When it comes to the elderly, it’s important to respect them and their privacy, even when it comes to health. However, there are several instances that could be concerning and must be addressed quickly in order to avoid complications, and in many cases, the senior may not be aware of the underlying issue or may not notice the symptoms. This can be the case with a urinary tract infection, or UTI. Even more concerning, those symptoms may not be readily apparent to caretakers without proper education.
What is a UTI?
A urinary tract infection is caused by bacteria or fungus that enters a part of the urinary system, including the urethra, bladder, ureters, and kidneys. When a typical individual contracts a UTI, there are common symptoms to look for, such as:
- Greater urgency and frequency of the need to urinate
- Greater amounts of urine
- Burning, pain, and discomfort when urinating
- Sensations of pressure in the lower abdomen, as well as in the pelvic region
- Cloudy or smelly urine
- Never quite feeling as though the bladder is empty
- Pain in the back, flank, or lower abdomen
- Blood in the urine
UTI symptoms in seniors
For seniors, many of the symptoms of a UTI are linked to changes in behavior and may include:
- Social withdrawal
Many of these mimic the signs of dementia, and the initial reaction to a senior acting in this way may be fear of developing or worsening dementia or Alzheimer’s. The first thing to do is to find out if the elderly individual has a UTI, since a UTI can exacerbate symptoms of dementia or cause these symptoms in an elderly individual who has not developed dementia.
Why are symptoms different in the elderly?
Scientists and the medical community aren’t completely certain of the exact reason for the change in physiology. However, the fact is that the immune system changes as people age, which could lead to a different reaction to the bacterial infection. In addition, some theorize that the blood vessels weaken with age, making the blood more susceptible to carrying the infection through to the nervous system and thereby affecting the brain functionality in seniors.
Risk factors for UTIs in the elderly
The elderly are sometimes already at greater risk for UTIs because they are often not as active as younger individuals. Extended immobility can lead to a UTI because the person isn’t able to expel urine as frequently, allowing for the bacteria to cultivate in the urine in the bladder. Other risk factors may be similar to those in younger people, though more significant, such as:
- Weakened immune system
- Being female (as well as postmenopausal)
- Exposure to bacteria found in hospitals and care facilities
- Enlarged or shrunken prostate
- Use of a catheter
Complications from UTIs in seniors
A UTI that goes untreated in anyone can lead to complications. However, there is more at risk in the elderly than any other category of individual.
- Kidney damage. A typical UTI can become more difficult to treat and tolerate if it moves into the kidneys. In addition, it can cause scarring on the kidneys, which leads to potential for hypertension and kidney failure.
- Septicemia. Because kidney function can be reduced, some of the waste they would normally filter out and push from the body with urination may flow back into the bloodstream, leading to illness, which is difficult on the senior’s immune system.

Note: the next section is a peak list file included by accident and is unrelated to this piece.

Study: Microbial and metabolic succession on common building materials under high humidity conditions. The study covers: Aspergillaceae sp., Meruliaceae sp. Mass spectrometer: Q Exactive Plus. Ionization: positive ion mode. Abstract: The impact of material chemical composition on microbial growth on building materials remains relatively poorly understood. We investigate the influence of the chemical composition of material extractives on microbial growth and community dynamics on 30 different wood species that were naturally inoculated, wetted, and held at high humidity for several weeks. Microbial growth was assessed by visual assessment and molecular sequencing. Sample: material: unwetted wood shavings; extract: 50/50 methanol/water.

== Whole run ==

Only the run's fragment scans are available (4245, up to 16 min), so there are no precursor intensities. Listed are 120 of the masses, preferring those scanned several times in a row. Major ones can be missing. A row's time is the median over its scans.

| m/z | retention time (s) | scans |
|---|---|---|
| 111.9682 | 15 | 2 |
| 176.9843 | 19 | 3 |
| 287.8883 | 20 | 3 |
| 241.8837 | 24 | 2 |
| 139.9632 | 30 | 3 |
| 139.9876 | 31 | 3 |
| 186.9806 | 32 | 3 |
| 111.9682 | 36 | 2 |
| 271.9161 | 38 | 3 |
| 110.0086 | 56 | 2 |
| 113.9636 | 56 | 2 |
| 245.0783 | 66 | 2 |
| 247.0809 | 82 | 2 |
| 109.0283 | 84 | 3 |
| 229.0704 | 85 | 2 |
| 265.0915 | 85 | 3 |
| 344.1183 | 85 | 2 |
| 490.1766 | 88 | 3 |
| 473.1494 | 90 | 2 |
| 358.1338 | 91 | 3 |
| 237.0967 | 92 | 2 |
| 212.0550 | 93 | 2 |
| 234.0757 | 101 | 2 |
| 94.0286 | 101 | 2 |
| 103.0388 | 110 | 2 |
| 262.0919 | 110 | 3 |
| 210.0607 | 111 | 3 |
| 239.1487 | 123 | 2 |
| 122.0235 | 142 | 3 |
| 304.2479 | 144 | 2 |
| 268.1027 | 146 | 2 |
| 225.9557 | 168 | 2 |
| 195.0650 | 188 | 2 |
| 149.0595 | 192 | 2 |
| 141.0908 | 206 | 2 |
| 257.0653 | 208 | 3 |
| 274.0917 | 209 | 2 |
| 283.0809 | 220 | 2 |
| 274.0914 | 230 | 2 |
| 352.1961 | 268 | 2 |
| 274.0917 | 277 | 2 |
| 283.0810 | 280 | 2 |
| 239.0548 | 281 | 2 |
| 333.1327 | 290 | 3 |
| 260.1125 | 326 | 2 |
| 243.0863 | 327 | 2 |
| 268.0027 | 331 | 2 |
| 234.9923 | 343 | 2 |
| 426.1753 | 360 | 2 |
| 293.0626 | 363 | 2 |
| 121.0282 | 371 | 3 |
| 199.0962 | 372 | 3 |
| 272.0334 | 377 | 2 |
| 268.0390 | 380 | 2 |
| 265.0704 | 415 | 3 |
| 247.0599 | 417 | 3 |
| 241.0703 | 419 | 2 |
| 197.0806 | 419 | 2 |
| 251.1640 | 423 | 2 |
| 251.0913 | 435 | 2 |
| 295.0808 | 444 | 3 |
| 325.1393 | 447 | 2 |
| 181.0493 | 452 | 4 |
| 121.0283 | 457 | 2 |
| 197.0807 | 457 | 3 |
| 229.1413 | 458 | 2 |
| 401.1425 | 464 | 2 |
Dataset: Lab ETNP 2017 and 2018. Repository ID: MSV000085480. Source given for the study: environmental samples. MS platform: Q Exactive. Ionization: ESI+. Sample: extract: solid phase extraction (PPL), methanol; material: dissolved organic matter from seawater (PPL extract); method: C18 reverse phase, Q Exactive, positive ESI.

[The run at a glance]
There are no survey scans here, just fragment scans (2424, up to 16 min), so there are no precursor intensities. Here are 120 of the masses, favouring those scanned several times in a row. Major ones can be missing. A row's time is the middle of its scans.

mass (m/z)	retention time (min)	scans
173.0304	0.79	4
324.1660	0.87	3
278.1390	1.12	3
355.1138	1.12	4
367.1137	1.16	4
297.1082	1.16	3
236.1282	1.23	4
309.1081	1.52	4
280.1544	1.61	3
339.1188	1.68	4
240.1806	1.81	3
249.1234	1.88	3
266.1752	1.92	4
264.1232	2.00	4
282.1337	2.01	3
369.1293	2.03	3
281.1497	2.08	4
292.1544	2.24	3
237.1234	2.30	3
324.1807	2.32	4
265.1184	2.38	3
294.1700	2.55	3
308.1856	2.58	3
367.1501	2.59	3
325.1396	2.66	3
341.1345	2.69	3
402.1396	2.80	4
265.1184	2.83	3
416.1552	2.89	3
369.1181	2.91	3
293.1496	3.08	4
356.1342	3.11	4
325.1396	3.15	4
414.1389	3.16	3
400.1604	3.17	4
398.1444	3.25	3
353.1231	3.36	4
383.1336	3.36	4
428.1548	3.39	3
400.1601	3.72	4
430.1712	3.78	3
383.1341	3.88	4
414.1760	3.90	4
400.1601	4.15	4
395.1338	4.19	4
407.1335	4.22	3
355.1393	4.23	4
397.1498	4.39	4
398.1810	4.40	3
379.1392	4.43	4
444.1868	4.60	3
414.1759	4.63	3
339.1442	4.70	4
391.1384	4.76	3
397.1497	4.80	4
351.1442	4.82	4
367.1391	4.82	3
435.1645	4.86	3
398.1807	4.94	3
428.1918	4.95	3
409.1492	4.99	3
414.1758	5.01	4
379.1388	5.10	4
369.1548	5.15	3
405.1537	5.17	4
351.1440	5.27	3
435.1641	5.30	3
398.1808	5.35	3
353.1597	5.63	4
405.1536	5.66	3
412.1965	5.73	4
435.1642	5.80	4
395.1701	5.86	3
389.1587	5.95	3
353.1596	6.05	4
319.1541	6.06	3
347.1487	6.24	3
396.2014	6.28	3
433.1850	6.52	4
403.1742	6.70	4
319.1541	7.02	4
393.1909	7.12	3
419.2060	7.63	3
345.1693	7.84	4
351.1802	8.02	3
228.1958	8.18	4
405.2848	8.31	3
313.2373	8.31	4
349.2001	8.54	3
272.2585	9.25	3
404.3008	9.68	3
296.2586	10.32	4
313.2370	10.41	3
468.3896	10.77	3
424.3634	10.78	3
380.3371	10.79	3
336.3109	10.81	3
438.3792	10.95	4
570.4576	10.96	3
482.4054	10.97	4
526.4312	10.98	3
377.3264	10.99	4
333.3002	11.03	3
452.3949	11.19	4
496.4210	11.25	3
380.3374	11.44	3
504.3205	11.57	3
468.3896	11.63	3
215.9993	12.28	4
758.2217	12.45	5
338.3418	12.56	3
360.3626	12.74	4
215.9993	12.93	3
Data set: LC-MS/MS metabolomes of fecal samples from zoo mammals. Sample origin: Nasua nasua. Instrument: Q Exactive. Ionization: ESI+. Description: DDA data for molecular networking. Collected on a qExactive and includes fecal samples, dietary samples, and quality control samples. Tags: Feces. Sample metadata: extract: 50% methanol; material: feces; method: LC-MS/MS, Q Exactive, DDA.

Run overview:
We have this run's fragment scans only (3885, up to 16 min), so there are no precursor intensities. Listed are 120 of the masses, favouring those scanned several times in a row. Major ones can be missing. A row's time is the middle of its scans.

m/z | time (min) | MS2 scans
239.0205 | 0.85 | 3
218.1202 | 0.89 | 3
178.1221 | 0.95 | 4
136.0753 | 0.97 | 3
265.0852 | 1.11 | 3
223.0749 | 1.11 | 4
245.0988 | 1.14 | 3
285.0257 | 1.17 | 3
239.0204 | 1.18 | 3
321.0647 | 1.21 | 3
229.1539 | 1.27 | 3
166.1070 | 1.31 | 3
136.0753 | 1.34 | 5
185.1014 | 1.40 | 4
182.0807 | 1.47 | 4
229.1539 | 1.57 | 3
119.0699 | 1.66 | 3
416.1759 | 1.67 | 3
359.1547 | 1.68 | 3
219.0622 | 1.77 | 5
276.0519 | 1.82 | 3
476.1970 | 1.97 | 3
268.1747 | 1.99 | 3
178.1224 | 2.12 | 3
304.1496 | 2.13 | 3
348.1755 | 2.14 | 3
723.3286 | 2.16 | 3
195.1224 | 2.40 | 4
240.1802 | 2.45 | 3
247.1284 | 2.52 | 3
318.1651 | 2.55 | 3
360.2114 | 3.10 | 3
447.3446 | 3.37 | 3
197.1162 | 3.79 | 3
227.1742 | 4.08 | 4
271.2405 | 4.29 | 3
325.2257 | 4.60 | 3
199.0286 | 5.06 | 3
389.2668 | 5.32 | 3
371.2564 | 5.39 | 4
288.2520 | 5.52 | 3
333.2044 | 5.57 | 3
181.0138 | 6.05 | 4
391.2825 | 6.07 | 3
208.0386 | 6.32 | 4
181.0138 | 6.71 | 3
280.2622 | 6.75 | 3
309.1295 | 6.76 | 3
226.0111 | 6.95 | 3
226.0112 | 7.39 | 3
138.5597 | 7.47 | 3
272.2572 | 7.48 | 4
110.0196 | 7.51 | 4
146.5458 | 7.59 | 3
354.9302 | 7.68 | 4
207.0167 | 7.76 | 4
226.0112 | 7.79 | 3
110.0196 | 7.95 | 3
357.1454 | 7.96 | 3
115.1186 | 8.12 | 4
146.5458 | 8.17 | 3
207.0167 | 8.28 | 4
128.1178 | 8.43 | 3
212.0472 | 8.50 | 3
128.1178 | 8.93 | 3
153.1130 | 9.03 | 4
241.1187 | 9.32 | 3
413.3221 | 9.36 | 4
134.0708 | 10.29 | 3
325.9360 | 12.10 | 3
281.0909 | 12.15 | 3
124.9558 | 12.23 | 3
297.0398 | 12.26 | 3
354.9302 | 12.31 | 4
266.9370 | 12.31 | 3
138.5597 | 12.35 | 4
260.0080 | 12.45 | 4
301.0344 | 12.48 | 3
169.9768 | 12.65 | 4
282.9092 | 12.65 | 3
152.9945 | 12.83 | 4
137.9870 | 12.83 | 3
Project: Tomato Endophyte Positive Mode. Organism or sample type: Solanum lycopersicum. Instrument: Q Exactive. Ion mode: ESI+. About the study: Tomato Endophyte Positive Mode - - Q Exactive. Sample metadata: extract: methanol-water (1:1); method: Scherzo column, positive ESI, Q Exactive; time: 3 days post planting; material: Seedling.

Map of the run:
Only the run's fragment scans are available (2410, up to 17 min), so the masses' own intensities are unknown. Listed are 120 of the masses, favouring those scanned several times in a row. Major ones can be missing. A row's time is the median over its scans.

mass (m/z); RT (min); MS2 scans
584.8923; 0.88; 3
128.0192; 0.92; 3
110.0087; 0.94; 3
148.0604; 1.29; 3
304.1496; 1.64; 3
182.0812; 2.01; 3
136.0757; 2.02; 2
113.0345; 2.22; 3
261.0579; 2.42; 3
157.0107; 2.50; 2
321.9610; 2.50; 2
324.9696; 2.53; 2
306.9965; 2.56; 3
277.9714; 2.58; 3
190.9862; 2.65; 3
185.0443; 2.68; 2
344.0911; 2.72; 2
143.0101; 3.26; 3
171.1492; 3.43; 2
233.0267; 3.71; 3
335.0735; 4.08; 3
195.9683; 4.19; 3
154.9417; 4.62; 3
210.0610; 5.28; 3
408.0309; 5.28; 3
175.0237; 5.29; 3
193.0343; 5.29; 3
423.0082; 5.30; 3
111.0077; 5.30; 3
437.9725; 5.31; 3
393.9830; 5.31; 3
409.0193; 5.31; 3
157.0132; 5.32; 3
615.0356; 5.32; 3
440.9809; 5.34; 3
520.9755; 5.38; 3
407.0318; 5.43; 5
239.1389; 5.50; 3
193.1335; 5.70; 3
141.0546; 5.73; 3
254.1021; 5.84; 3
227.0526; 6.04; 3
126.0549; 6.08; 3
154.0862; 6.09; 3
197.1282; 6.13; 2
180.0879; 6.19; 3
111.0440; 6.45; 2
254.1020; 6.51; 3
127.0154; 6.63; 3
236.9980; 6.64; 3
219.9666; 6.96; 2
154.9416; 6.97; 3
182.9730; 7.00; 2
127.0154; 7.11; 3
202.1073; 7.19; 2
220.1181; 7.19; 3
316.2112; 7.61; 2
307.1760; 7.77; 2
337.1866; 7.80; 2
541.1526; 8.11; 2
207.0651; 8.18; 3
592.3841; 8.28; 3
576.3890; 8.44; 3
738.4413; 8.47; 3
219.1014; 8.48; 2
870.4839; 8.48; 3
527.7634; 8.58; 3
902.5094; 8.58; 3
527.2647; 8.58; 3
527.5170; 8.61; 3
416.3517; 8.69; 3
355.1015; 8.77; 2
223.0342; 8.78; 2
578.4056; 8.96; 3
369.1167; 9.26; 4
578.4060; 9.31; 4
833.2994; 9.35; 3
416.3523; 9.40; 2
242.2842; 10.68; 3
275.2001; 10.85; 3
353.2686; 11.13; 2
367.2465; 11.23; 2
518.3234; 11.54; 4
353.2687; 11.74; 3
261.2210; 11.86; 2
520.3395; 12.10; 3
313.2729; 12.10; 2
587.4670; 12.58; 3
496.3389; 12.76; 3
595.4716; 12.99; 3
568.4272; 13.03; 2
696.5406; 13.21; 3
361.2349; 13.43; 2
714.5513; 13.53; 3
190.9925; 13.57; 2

- Sepsis. In the same process, the infection may enter the bloodstream, leading to poisoning that is a life threatening issue.
- Worsening dementia. While the symptoms of confusion that a UTI causes in the elderly may not cause dementia, if the condition develops in a patient who already has dementia, this infection could cause a quicker progression of dementia, leading to worsening overall health for the elderly patient.
Prevention of UTIs in the elderly
It’s important to address the issue in advance in the attempt to prevent UTIs in seniors. Several methods of prevention exist, including:
- Reminding the individual to drink plenty of water (six to eight glasses a day)
- Avoiding consumption of alcohol and caffeine as much as possible
- Encouraging the senior to use the restroom frequently, at least every three hours
- Promptly caring for soiled materials due to incontinence
- Wiping from front to back when using the restroom
- Promoting good hygiene, such as daily showers, and avoiding baths
Diagnosis and treatment in seniors
Diagnosis of a UTI begins with a physical exam and urinalysis. The urine sample is cultured to see what sort of bacteria grows so that the correct treatment is offered. In addition, other testing may include a CT scan, x-rays, and an ultrasound.
Depending on whether the infection is caused by bacteria or a fungus, doctors will prescribe an antibiotic or antifungal medication to clear up the issue. It’s important to note all medications the senior is currently taking so that the doctor doesn’t prescribe anything that could cause an interaction or be detrimental to the patient’s health. In extreme cases, with infections that have progressed and are severe, intravenous antibiotics may be required.
Unless a senior already has dementia, it is unlikely that the symptoms of confusion and behavioral changes they experience during a UTI will be permanent. However, if not treated quickly in those with dementia, the infection could exacerbate symptoms and cause a faster progression of the neurological condition. Making sure the individual is following good practices for prevention of UTIs can help increase overall health and happiness, especially in the golden years.